This is the worst of the tasks because the only thing available is one of those bottles you attach to a hose and spray. That means collecting hoses from other parts of the yard and taking them out there, then dressing in a rain suit, donning a mask and putting on rubber gloves. As I know from watching the smoke last week, there is no such thing as a completely windless day here. Then, timing is even more critical: it must be done sometime early in the day before the bees are out, but after the early birds have retreated.
I couldn’t do it last week, because rain was in the forecast. Unlike weed killers, insecticides don’t always work immediately, and when they wash away the effort was wasted.
The Chinese used their almanacs to decide when it was safe to travel over unimproved roads with no bridges over what could be raging rivers. Since we launched satellites, we rely on the weather bureau’s computer simulations to predict flows of moisture and wind in the atmosphere. They are more accurate, but there are variables their experts haven’t quantified enough to put into the formulas. Rain was forecast for much of the past week, even an 80% chance of heavy rains one night. Of course, that didn’t happen, but light rains did fall a few days. Enough to justify burning before and holding off on the grasshoppers, but not enough to justify planting more seeds.
Like the Chinese, I’m stuck with the prognosticators I have, and my intuition on what constitutes an auspicious day for the big tasks in the yard.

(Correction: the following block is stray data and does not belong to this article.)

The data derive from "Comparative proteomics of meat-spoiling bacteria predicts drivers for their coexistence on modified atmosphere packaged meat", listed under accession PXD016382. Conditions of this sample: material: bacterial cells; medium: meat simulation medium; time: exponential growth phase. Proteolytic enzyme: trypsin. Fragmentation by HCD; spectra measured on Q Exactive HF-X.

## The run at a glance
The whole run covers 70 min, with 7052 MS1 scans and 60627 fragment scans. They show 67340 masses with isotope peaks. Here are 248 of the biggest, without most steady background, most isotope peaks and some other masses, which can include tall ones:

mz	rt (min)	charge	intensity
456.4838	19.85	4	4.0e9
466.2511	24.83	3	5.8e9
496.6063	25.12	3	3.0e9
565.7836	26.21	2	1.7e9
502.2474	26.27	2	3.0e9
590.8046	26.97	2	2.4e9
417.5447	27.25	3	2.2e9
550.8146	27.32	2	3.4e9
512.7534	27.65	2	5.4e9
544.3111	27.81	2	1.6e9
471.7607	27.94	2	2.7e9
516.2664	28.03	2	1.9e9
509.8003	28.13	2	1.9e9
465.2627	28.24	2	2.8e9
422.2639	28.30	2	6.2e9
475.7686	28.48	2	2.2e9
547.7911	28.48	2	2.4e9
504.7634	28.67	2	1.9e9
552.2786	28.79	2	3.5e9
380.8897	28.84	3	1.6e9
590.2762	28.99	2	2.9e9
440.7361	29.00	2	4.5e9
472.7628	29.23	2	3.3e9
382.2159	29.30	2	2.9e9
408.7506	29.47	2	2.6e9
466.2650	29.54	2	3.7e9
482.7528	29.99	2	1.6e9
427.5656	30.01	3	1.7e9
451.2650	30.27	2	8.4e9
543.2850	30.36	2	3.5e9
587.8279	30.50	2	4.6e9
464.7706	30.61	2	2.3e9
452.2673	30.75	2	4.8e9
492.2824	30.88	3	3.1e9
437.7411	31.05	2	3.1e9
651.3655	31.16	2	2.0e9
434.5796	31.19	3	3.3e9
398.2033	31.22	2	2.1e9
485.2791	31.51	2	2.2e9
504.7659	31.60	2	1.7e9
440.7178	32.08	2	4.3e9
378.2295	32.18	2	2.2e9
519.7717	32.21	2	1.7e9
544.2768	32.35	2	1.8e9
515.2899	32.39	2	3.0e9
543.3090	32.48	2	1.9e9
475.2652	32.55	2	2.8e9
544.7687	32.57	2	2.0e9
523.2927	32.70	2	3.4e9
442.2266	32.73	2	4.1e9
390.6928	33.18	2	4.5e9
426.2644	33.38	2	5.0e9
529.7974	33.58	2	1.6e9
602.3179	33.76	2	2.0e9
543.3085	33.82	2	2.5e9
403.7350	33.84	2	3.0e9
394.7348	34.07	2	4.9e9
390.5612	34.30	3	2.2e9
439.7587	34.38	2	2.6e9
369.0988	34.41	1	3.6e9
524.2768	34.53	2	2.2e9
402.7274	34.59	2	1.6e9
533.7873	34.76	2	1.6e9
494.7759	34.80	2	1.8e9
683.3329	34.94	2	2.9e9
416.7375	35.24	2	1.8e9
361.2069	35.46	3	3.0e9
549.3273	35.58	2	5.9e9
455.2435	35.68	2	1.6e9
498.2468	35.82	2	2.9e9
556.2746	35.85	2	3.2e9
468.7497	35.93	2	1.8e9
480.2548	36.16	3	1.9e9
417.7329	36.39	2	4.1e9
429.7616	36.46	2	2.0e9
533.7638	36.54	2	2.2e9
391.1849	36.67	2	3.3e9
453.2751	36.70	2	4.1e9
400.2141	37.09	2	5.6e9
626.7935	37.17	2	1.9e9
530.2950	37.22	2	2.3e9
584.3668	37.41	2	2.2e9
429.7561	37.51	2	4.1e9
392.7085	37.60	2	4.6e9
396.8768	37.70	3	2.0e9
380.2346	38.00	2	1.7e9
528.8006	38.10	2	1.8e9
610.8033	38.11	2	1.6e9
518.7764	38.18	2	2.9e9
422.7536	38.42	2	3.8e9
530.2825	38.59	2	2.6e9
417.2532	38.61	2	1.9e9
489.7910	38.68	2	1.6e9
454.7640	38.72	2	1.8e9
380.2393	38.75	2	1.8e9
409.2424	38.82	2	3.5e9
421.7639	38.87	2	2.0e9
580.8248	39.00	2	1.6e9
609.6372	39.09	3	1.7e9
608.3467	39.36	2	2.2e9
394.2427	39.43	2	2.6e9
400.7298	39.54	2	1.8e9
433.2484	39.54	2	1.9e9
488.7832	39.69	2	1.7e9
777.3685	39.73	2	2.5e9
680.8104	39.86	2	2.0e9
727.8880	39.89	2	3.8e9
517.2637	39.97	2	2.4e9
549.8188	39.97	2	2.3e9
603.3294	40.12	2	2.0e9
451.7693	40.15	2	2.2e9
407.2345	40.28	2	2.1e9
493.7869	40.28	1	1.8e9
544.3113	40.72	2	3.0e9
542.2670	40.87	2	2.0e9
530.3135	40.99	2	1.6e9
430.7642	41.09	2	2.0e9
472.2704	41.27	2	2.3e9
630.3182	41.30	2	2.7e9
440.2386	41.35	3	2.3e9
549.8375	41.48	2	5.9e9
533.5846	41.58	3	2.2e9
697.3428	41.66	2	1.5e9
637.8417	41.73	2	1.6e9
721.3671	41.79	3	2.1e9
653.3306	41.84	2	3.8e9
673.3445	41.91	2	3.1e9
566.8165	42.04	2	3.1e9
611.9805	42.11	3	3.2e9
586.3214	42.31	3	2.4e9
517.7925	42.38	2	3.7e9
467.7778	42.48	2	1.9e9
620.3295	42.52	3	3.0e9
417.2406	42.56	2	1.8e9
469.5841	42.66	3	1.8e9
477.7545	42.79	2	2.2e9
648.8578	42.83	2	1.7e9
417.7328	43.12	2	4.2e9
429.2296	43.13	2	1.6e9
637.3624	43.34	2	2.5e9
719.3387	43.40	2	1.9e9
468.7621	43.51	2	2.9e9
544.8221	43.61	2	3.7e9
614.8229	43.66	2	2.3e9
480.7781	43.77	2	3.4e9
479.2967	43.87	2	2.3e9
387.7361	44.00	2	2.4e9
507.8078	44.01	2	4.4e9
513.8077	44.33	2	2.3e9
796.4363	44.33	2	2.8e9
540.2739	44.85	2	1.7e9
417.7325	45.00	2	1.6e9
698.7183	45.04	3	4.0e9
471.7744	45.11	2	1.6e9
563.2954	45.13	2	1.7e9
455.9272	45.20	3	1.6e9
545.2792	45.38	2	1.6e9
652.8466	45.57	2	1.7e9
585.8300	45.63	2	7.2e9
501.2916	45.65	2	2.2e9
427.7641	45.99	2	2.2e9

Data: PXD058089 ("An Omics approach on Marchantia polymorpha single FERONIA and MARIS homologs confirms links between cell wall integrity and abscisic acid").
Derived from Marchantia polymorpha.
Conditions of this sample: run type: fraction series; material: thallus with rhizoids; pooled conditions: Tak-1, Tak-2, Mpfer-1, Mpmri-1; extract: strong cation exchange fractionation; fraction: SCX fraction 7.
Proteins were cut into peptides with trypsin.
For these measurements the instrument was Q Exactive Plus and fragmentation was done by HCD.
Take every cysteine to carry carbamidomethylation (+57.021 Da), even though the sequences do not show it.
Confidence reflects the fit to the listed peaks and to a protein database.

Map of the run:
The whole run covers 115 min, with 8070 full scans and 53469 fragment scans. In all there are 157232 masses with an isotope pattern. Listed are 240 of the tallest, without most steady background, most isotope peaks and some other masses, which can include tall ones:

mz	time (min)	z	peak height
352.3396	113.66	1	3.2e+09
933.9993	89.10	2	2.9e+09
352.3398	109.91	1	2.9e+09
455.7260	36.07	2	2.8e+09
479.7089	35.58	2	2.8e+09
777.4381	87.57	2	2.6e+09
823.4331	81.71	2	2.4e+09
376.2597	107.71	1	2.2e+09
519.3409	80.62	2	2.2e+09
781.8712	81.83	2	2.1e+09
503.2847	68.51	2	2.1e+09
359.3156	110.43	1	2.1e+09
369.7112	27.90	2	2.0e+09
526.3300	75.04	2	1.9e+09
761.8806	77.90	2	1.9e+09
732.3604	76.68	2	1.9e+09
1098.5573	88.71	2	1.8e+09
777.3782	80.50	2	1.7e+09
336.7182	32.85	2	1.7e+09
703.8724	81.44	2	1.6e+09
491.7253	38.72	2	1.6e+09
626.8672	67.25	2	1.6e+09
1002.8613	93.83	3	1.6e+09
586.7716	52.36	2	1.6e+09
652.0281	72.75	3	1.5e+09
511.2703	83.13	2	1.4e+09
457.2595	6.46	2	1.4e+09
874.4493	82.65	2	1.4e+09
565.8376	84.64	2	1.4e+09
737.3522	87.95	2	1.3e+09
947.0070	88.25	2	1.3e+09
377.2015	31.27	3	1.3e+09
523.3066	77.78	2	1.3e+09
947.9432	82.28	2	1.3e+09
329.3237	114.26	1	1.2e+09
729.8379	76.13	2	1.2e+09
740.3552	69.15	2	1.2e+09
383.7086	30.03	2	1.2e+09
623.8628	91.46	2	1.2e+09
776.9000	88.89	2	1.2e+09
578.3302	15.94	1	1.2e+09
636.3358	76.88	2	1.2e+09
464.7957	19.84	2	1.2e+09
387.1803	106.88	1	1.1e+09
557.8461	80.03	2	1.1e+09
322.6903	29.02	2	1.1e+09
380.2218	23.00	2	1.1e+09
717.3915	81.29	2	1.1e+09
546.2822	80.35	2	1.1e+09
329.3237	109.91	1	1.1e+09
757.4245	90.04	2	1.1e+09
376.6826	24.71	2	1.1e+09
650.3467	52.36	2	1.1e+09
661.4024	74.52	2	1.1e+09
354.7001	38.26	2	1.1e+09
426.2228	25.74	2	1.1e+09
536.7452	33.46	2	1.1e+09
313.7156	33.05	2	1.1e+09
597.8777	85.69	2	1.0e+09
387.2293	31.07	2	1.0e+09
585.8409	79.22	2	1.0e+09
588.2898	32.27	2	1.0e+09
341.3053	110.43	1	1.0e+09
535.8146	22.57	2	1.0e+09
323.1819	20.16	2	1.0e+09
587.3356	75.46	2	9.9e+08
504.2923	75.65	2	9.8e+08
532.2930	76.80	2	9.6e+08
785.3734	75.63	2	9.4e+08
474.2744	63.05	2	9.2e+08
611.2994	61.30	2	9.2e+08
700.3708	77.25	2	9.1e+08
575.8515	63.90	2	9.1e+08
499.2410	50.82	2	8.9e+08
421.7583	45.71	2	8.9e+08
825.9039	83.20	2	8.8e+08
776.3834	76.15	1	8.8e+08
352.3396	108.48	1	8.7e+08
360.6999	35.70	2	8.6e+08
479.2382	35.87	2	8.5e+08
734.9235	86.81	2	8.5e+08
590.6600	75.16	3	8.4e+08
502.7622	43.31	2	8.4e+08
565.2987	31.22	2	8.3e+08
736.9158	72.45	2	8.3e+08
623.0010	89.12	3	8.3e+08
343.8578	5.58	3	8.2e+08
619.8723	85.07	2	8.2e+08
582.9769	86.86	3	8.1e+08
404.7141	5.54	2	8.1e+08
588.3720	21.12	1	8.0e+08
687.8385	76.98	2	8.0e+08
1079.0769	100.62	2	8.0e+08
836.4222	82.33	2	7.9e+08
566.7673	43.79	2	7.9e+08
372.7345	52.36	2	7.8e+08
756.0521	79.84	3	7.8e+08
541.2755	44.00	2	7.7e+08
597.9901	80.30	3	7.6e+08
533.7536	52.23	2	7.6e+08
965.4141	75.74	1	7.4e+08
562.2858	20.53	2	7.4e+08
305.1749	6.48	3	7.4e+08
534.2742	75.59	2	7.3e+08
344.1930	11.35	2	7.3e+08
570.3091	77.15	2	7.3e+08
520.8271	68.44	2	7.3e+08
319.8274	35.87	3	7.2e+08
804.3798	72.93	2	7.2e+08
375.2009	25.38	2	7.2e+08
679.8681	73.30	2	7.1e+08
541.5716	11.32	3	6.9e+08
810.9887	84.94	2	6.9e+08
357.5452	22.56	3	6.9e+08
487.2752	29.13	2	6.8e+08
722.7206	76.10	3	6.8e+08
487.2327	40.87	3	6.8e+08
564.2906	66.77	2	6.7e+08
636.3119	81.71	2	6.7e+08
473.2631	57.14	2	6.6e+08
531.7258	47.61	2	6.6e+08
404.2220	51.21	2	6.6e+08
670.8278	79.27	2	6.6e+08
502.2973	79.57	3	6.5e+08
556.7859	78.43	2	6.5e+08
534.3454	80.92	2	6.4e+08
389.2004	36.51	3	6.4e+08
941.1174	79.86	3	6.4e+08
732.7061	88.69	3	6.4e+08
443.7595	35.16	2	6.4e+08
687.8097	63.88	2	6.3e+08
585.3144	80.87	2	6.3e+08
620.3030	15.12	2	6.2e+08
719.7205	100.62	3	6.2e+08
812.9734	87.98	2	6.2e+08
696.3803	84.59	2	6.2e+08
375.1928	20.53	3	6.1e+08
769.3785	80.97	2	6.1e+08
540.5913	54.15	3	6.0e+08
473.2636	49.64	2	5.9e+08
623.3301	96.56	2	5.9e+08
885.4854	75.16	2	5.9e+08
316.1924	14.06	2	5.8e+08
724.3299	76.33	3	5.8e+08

Notes: Cao Xuequin, The Story of the Stone. The last volume, written with Gao E and translated by John Minford (Penguin, 1986), has the most references to divination. Page 344 has references to horoscopes and planning a date for a journey; page 386 mentions plans for a wedding journey. Page 68 describes other divination rituals.
Photographs: All taken 28 June 2016.
1. Desert willow that was planted in 2013. This is almost its very first flower.
2. Summer Glow tamarix will more flowers than usual, perhaps because of the cool spring.
3. California poppy seedlings the way they were planted between some French marigold bedding plants.
4. California poppy seedlings after the rains washed the mulch and seeds away. These are in a small depression at the other side of the #3 bed.
5. Sensation cosmos seedling that survived the deluge with a zinnia.
6. Sensation cosmos that planted themselves with a Catawba grape.
7. It’s too soon to know if any of the larkspur I planted the day of the gullywasher survived. These planted themselves last year, both in and outside the brick defined bed.
8. Zinnia seeds that survived in the #5 bed, where hoses caught the seeds and their covering soil. It’s bare between the hose and the bricks behind where the cosmos were planted.